Types of Corgis

by Jane Meggitt, Demand Media Google
    I'm a Cardigan, the one with the tail.

    I'm a Cardigan, the one with the tail.

    Contrary to popular belief, a corgi is not actually a member of the British royal family. That is, he might be considered a member of the Windsor family, but he's not in line for the throne. Corgis are all low to the ground, but types vary in color and tail.

    Breed Recognition

    While two types of Corgis are recognized by the American Kennel Club and the United Kingdom's Kennel Club, the breeds were not recognized separately until 1934 in Great Britain. Breed separation occurred soon afterward in the United States. Before that, the two distinct types of Corgis were often interbred. In number of registrations, the Pembroke far outpaces the Cardigan.

    Pembroke Welsh Corgi

    While named for Pembrokeshire in Wales, the ancestors of this type of Corgi came to the British Isles from Continental Europe in the 12th century. At maturity, the Pembroke type stands between 10 and 12 inches high at the shoulder, weighing about 30 pounds. Males are larger than females. This double-coated breed may be red, black and tan, fawn or sable, with or without white markings. While there are other differences between the Pembroke and the Cardigan, the most obvious and striking is that the Pembroke is basically tailless. It's this type of corgi that's found wandering the halls of Buckingham Palace.

    Cardigan Welsh Corgi

    The Cardigan stands between 10.5 and 12.5 inches at the shoulder, and is somewhat heavier than the Pembroke type at between 25 and 38 pounds. His coat is sable, black, red or brindle, the latter a combination of brown and black hairs in a pattern. While white markings are permitted in the American Kennel Club breed standard, there is less white than on the Pembroke. The Cardigan's tail sets low, standing straight out when he runs.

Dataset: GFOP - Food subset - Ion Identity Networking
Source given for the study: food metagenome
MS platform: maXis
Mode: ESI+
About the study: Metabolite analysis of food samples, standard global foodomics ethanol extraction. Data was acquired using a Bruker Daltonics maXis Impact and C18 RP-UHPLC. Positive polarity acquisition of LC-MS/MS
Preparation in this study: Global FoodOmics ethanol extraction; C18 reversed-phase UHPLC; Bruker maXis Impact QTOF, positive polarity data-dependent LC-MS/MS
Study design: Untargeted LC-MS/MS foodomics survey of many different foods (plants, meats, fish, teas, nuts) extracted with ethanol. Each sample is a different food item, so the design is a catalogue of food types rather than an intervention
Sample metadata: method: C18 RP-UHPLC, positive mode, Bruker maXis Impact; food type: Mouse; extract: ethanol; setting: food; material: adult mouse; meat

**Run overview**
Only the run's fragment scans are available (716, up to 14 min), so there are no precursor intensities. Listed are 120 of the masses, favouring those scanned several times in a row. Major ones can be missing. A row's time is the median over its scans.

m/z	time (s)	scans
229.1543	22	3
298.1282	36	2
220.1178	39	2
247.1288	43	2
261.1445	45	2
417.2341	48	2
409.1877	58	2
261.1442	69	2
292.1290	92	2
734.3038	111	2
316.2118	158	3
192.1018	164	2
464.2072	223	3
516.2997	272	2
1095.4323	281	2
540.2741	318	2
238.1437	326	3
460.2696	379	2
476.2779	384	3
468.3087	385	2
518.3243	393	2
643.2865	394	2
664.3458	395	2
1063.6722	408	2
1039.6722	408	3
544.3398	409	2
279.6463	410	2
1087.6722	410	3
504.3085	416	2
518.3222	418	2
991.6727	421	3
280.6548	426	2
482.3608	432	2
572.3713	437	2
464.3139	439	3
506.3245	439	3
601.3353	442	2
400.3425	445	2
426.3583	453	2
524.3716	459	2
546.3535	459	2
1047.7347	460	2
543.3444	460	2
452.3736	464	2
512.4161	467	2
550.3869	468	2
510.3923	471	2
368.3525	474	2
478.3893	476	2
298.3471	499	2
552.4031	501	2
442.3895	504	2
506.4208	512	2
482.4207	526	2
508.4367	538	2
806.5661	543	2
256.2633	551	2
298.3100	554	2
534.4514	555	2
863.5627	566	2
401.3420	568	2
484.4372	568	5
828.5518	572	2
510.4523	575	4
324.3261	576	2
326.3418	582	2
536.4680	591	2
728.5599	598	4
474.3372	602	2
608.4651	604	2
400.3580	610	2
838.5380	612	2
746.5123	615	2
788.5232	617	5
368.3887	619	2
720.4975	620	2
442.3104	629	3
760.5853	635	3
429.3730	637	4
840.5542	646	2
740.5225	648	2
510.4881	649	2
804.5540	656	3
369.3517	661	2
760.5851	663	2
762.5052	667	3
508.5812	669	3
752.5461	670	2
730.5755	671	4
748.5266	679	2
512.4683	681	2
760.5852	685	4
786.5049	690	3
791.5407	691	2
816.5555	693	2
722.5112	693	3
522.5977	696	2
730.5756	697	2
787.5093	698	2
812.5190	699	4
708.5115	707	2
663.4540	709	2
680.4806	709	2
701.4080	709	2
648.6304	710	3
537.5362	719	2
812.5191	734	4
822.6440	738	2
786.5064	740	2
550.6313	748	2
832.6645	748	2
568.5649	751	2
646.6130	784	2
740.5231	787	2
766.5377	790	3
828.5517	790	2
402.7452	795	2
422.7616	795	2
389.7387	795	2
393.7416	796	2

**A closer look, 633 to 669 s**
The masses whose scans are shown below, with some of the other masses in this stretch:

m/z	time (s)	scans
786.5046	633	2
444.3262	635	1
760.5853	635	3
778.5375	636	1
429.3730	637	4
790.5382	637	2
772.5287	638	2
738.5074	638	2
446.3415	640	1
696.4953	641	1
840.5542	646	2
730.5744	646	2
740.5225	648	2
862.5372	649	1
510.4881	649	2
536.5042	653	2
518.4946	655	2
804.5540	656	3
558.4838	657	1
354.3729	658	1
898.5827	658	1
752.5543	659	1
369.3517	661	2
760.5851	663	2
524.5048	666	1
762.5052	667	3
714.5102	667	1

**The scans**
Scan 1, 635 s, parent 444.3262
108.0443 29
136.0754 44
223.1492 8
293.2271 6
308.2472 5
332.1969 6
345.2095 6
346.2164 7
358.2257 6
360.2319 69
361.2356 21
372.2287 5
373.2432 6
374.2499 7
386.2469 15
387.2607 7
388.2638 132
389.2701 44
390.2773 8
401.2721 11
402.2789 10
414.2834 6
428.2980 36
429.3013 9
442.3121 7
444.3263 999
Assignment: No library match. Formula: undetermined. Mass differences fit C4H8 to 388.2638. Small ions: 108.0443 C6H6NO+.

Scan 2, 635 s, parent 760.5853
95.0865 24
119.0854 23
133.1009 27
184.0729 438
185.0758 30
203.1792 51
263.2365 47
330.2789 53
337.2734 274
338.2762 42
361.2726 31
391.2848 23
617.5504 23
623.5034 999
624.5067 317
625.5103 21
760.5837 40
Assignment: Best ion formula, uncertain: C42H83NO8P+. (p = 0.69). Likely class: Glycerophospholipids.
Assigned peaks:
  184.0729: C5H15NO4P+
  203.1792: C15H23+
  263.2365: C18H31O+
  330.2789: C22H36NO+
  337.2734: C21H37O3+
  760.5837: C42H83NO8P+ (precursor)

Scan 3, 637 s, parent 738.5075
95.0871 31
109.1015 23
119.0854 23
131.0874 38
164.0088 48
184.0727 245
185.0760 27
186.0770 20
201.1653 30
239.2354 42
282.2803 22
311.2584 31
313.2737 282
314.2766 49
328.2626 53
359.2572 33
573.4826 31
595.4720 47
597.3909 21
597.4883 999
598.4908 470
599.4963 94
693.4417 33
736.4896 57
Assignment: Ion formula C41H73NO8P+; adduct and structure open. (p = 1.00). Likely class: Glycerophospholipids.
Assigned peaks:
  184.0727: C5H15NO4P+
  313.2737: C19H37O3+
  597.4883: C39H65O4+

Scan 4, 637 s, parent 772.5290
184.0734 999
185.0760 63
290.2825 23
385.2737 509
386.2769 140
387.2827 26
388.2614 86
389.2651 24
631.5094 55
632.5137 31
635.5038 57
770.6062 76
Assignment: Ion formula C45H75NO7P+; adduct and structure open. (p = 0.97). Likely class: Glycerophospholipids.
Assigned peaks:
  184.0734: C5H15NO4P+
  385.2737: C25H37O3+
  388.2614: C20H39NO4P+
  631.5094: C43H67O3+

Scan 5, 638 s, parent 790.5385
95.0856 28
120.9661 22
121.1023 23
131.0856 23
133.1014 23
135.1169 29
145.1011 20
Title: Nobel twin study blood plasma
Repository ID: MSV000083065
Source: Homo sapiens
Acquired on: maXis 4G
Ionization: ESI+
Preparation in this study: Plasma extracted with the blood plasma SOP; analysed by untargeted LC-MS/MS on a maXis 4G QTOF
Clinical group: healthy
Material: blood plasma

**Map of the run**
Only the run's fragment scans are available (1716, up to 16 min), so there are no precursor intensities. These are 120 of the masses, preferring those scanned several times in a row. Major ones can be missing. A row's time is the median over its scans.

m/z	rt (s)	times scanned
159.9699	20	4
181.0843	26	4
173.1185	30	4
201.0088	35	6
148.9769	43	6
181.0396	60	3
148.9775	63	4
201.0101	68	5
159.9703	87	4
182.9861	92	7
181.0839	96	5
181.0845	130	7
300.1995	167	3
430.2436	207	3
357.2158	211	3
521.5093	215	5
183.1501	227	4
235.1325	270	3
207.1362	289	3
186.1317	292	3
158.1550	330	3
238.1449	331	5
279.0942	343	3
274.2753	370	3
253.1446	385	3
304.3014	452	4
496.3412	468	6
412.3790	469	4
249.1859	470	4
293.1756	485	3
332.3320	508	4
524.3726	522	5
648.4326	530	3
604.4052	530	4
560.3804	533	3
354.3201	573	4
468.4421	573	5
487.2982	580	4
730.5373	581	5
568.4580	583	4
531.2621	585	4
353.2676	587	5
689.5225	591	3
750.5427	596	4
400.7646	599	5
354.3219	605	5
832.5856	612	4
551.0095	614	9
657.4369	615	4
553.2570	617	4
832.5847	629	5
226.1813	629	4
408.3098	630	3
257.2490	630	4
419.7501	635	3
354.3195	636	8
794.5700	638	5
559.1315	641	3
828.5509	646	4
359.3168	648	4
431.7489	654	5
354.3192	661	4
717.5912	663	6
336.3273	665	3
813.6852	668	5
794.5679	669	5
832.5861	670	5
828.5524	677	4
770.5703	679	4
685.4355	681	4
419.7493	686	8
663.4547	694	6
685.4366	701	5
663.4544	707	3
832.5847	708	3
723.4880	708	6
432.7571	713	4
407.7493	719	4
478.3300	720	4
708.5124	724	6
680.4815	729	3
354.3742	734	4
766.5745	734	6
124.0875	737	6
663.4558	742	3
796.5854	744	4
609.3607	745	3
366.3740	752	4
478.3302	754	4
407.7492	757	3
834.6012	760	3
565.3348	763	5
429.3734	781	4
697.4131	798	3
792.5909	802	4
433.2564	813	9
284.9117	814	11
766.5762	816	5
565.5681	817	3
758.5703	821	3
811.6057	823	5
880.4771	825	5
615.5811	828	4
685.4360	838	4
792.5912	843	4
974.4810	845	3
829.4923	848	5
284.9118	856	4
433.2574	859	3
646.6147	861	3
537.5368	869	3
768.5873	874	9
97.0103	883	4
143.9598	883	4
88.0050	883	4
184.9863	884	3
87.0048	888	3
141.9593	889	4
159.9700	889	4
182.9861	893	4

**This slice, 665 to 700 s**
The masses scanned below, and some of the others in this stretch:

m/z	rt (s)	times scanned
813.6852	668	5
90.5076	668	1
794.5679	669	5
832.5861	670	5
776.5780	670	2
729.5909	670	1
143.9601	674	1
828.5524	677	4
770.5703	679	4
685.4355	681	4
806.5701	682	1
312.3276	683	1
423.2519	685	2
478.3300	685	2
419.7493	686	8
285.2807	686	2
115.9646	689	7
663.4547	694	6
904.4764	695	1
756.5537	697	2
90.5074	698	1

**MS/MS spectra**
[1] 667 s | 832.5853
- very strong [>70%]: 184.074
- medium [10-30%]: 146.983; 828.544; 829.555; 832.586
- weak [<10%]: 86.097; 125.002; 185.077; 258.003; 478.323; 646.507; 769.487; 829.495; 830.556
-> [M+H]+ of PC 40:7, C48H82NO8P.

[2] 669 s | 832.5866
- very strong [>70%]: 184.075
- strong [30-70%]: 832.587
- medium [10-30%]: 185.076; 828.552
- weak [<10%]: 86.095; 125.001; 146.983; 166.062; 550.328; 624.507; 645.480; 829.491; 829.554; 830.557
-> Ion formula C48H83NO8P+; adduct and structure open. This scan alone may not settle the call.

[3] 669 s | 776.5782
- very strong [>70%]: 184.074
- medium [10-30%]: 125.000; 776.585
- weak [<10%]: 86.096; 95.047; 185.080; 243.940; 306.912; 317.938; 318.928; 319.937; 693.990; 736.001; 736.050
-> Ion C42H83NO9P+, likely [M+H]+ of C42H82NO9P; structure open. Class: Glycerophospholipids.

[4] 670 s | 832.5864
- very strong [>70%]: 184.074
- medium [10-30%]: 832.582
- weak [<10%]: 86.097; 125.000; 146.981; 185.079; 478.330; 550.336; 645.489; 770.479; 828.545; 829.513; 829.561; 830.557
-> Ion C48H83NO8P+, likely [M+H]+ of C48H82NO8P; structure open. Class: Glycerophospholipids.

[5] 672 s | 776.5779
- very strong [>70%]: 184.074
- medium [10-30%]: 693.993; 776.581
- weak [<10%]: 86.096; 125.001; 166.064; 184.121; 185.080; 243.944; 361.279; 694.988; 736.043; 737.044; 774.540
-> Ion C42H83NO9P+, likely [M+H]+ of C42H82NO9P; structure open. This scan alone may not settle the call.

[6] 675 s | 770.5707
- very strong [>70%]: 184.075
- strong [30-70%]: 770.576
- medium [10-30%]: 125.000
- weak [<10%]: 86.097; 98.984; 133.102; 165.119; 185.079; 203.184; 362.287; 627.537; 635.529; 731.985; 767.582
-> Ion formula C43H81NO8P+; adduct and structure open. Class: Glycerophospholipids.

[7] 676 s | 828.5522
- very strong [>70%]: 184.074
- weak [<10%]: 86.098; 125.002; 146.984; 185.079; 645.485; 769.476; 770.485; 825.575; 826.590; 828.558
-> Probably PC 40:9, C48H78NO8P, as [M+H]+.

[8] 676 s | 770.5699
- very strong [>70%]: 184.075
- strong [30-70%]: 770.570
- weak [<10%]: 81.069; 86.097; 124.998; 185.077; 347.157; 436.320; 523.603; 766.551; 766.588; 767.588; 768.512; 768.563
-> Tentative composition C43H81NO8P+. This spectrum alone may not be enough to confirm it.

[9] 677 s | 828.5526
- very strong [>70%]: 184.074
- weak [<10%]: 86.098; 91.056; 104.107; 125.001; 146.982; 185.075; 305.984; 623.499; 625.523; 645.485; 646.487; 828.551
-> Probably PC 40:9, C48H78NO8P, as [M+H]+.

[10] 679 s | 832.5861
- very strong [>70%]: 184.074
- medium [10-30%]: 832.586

Personality

    Bred as herding dogs, both types of Corgis are now primarily pets. The AKC standard for both specifies "never shy or vicious." Although they make good family dogs, the herding instinct may kick in around small children, causing them to nip at the heels of little ones to get them in line. For this reason, they're probably better pets for older kids. Loyal and loving to their owners, Corgis also make good watchdogs. They can be barkers, so early obedience training is a good idea.

    About the Author

    Jane Meggitt has been a writer for more than 20 years. In addition to reporting for a major newspaper chain, she has been published in "Horse News," "Suburban Classic," "Hoof Beats," "Equine Journal" and other publications. She has a Bachelor of Arts in English from New York University and an Associate of Arts from the American Academy of Dramatics Arts, New York City.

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